Thursday, 10 December 2009

The Price of a Drink

I like a drink as much as the next person. I like the fact that Scotland has its own distinctive drinks that are part of our story as a nation. What I don’t like is our drinks culture which is literally killing some our fellow citizens. It is that dark side of our alcohol culture that needs to be changed. But this is not about someone else changing. It’s about all of us.

The Church and Society Council is offering its contribution by supporting the use of “price mechanisms” which is a fancy phrase for putting up the price of some drinks to help reduce the damage alcohol makes to our society. We want every congregation to write to those who make the stuff to encourage them to agree to this change.

It might look odd for people to write to producers to get them to put up the price but it's the right thing to do. Perhaps we will have to pay a wee bit more for our favourite tipple but if that helps reduce the pain brought about by alcohol abuse, it's  a small price to pay.

Monday, 7 December 2009

P45 for Banking Fraternity

I continue to remain shocked by the astonishing attitude of the banking fraternity over bonuses. To those who say “we'll resign if we don’t get our bonuses” I would say ok, here’s your P45, we don’t need your greed here. The Church of Scotland has been a strong supporter of the living wage campaign which argues that, in Scotland, the absolute minimum required for survival is £7 per hour. Achieving that for the poorest of workers in our country is far more important than protecting million pound bonuses for those who just don’t get what’s happening here on planet earth.

The Nativity Play

If ever there was evidence that some folk didn't get it it's the news
that parents are paying up to £150 for their child's nativity outfit.
The nativity story is about poverty, exclusion, struggle and hope and nothing to do with wealth, status and self importance. If these
parents want their children to grow up feeling good about themselves they should teach them the importance of loving their enemy not their outfits.

Nativity Play picture by Matt Adams.

Wednesday, 2 December 2009

A Manifesto for Mike Russell?

I see that Fiona Hyslop has been given her P45 as Education Secretary
I have no axe to grind about Ms Hyslop. In fact she often sounded like she knew about the issues of education. Her problem was delivery. If I was Mike Russell (the new Education secretary), I’d be focusing on three things:

• Getting jobs for the thousands of already qualified and trainee teachers out there who are champing at the bit to get into classrooms
• Getting real cash into schools to make sure teachers can get the time and training to deliver Curriculum for Excellence
• Promising to find the cash for new buildings

And I’d resist the temptation of bringing about even more change when what is needed is stability for children and those who teach them.

Thursday, 26 November 2009

Serving Scotland Better

As Jim Murphy, Secretary of State for Scotland, has announced the Government's plans to take forward most of the recommendations in the Calman Commission on Scottish Devolution, with a forthcoming White Paper; and the Scottish Government look set to release a White Paper with their plans for a potential referendum on Scottish independence, I look to the politicians making decisions on Scotland's constitutional future.
These White Papers will reignite discussions which have been ever-present recently in the wake of the National Conversation and the Calman Commission, stirring up passionately held views on all sides of the debate.

It is crucial that all debates on how we are governed should be underpinned by three principles:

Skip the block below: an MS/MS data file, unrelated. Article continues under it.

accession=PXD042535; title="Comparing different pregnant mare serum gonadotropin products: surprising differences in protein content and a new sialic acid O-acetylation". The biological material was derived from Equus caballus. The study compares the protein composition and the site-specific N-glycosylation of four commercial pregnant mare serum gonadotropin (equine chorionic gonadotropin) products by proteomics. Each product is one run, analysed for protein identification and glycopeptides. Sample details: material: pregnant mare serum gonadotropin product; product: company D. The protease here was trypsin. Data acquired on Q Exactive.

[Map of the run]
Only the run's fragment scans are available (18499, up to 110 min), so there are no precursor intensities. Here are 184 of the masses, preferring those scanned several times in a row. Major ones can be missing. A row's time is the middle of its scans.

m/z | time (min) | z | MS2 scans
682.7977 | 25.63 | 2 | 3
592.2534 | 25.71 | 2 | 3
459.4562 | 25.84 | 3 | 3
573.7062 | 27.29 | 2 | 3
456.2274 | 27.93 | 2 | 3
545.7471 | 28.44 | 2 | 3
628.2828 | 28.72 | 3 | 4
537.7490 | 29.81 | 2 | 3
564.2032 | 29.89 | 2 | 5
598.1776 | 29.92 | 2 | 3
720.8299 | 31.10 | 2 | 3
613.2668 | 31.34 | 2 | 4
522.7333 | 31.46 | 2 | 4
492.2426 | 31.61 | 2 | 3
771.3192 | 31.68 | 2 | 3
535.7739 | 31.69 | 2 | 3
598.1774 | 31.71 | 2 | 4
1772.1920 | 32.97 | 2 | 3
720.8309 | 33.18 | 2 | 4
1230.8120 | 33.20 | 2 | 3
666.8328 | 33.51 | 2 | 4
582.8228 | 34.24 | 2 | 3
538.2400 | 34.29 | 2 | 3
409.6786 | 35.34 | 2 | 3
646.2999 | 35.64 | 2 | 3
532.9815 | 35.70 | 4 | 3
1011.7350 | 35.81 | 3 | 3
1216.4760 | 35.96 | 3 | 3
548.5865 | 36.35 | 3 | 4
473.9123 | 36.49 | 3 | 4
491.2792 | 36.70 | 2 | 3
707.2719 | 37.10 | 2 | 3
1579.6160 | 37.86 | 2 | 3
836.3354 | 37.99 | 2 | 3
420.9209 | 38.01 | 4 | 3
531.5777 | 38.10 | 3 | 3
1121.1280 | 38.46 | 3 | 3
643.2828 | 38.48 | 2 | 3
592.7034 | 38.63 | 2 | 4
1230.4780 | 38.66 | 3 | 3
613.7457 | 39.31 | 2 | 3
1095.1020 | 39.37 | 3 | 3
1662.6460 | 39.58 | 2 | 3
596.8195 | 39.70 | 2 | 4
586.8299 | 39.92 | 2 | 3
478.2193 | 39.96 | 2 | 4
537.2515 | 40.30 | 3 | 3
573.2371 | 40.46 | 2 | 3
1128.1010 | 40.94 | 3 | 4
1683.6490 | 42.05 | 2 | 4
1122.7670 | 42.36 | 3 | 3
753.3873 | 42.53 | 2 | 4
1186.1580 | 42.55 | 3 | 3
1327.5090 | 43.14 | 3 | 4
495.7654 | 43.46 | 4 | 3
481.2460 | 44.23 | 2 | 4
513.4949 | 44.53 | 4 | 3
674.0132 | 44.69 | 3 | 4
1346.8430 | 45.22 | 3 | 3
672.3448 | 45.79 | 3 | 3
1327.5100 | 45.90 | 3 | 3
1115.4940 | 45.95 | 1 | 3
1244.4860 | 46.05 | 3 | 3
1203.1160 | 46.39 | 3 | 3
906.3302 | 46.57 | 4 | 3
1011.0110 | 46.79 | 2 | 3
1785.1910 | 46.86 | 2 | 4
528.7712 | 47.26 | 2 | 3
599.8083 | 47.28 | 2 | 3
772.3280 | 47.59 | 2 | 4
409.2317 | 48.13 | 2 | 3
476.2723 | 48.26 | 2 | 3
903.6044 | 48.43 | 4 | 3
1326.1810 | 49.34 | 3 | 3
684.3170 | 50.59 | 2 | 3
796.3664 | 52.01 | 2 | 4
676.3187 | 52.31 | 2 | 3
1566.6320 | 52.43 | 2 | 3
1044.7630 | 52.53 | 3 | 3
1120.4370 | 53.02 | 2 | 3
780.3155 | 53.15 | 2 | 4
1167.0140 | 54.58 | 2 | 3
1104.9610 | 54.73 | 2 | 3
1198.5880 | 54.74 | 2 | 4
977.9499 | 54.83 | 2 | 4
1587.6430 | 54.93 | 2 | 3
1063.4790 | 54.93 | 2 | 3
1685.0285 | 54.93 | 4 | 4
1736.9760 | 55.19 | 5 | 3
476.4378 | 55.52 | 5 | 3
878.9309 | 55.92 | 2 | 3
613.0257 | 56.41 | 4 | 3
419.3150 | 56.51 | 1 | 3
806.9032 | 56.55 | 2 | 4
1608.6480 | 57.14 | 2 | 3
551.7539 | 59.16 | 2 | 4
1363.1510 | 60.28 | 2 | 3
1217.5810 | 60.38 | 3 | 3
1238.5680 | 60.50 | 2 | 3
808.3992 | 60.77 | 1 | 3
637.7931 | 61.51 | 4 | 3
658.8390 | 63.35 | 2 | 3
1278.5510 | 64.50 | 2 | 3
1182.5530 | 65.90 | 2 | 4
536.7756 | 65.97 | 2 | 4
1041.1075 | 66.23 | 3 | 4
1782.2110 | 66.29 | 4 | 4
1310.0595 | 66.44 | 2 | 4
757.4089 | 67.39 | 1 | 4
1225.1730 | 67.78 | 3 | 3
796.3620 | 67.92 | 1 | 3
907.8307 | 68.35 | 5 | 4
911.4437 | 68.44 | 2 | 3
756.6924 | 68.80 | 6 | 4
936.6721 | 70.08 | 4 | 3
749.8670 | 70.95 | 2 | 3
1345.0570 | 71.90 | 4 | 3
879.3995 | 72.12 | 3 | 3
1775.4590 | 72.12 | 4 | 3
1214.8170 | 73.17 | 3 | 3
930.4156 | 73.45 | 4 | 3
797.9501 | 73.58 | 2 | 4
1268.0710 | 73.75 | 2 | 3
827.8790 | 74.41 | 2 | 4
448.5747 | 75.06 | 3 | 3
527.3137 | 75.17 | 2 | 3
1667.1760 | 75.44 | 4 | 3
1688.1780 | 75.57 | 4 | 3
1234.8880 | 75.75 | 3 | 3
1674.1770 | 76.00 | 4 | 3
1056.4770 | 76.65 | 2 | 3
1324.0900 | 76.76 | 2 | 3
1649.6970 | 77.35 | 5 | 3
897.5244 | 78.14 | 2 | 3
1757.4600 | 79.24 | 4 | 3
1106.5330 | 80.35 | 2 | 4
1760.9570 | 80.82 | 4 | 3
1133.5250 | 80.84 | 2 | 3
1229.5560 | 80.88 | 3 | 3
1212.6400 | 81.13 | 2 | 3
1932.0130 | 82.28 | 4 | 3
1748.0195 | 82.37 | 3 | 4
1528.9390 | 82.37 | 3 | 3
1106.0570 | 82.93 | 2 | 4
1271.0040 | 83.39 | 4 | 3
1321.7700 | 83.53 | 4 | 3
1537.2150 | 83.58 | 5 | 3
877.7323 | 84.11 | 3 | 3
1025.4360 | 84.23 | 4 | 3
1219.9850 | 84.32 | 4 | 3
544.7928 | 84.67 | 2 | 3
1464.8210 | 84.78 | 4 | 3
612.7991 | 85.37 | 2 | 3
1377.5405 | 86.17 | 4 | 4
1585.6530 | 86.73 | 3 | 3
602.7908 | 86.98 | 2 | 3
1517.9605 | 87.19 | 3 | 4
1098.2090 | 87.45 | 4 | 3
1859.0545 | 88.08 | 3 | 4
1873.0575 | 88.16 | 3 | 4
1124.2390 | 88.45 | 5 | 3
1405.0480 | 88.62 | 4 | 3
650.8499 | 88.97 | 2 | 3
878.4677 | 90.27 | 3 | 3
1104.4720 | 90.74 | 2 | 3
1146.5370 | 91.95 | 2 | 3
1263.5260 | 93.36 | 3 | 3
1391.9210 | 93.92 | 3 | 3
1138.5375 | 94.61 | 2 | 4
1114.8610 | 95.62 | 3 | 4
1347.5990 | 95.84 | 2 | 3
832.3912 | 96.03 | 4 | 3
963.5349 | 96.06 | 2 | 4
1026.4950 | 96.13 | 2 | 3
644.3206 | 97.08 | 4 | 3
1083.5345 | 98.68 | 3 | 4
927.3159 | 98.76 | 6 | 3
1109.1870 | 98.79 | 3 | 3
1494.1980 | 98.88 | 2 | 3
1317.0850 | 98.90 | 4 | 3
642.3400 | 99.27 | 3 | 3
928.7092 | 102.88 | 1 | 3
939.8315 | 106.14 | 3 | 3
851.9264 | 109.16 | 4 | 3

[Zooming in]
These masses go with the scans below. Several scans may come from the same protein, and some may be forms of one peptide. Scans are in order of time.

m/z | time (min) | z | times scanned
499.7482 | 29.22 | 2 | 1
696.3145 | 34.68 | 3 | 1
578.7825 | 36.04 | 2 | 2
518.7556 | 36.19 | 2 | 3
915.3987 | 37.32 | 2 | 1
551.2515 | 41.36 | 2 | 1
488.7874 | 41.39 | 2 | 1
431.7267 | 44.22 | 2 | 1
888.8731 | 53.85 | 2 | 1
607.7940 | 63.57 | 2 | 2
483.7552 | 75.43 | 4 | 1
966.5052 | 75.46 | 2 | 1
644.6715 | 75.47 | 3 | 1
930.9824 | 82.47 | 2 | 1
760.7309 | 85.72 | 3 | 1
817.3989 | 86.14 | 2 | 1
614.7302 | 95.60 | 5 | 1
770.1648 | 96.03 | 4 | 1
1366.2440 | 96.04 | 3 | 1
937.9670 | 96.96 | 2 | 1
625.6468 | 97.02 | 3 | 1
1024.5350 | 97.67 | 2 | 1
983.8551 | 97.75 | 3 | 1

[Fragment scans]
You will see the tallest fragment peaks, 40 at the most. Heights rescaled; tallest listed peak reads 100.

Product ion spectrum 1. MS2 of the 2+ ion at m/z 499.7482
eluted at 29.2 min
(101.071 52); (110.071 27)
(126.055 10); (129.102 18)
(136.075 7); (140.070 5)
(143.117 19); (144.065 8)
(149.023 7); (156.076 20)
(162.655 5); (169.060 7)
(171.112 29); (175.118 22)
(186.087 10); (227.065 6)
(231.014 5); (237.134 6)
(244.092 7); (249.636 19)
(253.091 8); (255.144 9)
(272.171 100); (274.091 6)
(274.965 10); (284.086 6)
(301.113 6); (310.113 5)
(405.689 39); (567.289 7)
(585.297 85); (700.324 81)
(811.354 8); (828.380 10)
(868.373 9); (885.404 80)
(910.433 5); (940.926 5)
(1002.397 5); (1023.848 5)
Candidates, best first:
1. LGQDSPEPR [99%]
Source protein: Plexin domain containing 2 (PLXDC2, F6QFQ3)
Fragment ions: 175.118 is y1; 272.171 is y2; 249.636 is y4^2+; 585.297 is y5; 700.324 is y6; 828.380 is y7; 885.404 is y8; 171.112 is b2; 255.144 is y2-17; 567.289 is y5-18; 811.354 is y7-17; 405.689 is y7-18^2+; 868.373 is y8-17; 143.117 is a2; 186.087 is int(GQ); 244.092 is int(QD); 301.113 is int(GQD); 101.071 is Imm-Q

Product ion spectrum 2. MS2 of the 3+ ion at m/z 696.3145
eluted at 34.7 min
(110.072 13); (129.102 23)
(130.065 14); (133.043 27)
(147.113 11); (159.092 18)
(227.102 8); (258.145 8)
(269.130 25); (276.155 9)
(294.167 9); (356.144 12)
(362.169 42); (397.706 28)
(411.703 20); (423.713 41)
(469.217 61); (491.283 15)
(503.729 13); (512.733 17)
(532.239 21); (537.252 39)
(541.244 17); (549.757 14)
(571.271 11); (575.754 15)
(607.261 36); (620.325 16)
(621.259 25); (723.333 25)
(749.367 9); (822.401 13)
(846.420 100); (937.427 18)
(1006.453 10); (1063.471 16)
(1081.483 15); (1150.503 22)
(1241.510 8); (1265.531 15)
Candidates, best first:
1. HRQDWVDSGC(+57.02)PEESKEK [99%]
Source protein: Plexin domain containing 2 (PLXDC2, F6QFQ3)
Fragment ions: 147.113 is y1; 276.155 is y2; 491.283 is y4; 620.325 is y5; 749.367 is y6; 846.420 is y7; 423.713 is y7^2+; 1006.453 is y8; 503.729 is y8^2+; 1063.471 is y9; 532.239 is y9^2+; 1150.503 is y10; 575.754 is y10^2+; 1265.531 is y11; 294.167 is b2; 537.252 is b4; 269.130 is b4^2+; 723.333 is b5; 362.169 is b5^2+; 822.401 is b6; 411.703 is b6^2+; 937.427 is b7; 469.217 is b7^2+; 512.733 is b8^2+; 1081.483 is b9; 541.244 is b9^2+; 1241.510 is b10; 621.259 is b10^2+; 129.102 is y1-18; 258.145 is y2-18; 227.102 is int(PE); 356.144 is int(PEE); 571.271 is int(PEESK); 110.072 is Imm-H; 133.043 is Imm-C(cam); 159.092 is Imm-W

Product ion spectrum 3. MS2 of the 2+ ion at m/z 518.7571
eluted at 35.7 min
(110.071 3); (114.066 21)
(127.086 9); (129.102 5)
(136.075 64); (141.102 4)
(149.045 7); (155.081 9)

• Debates about the future of Scotland should include as many people as possible, and constitutional discussions should not exclude the most marginal in society.
• Debates should be rooted in the values we want from our society.
• Any constitutional changes proposed should be primarily about how we better tackle poverty, especially child poverty, and promote social justice.

The Kirk is committed to engaging with all sides of the debate in the coming months and years.I only hope that politicians engage as fully as possible with the communities they represent in determining Scotland's future.

Wednesday, 25 November 2009

I am ashamed to live in a country that locks up children.

Friends in Cranhill have been hugely distressed at the detention of Florence and Precious (10) Mhango, first in Dungavel and then Yarls Wood near London, and now there is the anxiety of waiting to find out if they will get to return to Glasgow or not. After more than six years here Precious is a Scot in language and culture, if not by right. I am not a fan of the current fast track asylum system, however at least it works faster than this decision. I am ashamed to live in a country that locks up children. I’m told that following her previous detention two or three months ago Precious went from having been a bright cheerful and chatty child to being almost mute. We need to stop this now.

Tuesday, 17 November 2009

Looking for friends amongst our enemies

I am in Aviemore with around 240 other Church of Scotland members along with folk from other churches listening to some of the most experienced thinkers and practitioners in the area of conflict resolution and mediation from both sides of the Atlantic, people like Ken Cloke, John Sturrock and Dave Brubaker.
We might be portrayed by some as a church divided. The truth is there is a huge amount of work going on to equip the membership and the leadership to work creatively on how we live with our differences.

In and out of the church, there is a great need to work on how to ensure that respect for one another as human beings is at the centre of how we relate and make decisions. In the end that is much more important than stories that only focus on polarising and dividing in a simplistic way.

Saturday, 14 November 2009

United we stand

Sorry about the lack of posts recently. I've been away in Germany for two weeks at an event about poverty and renewal.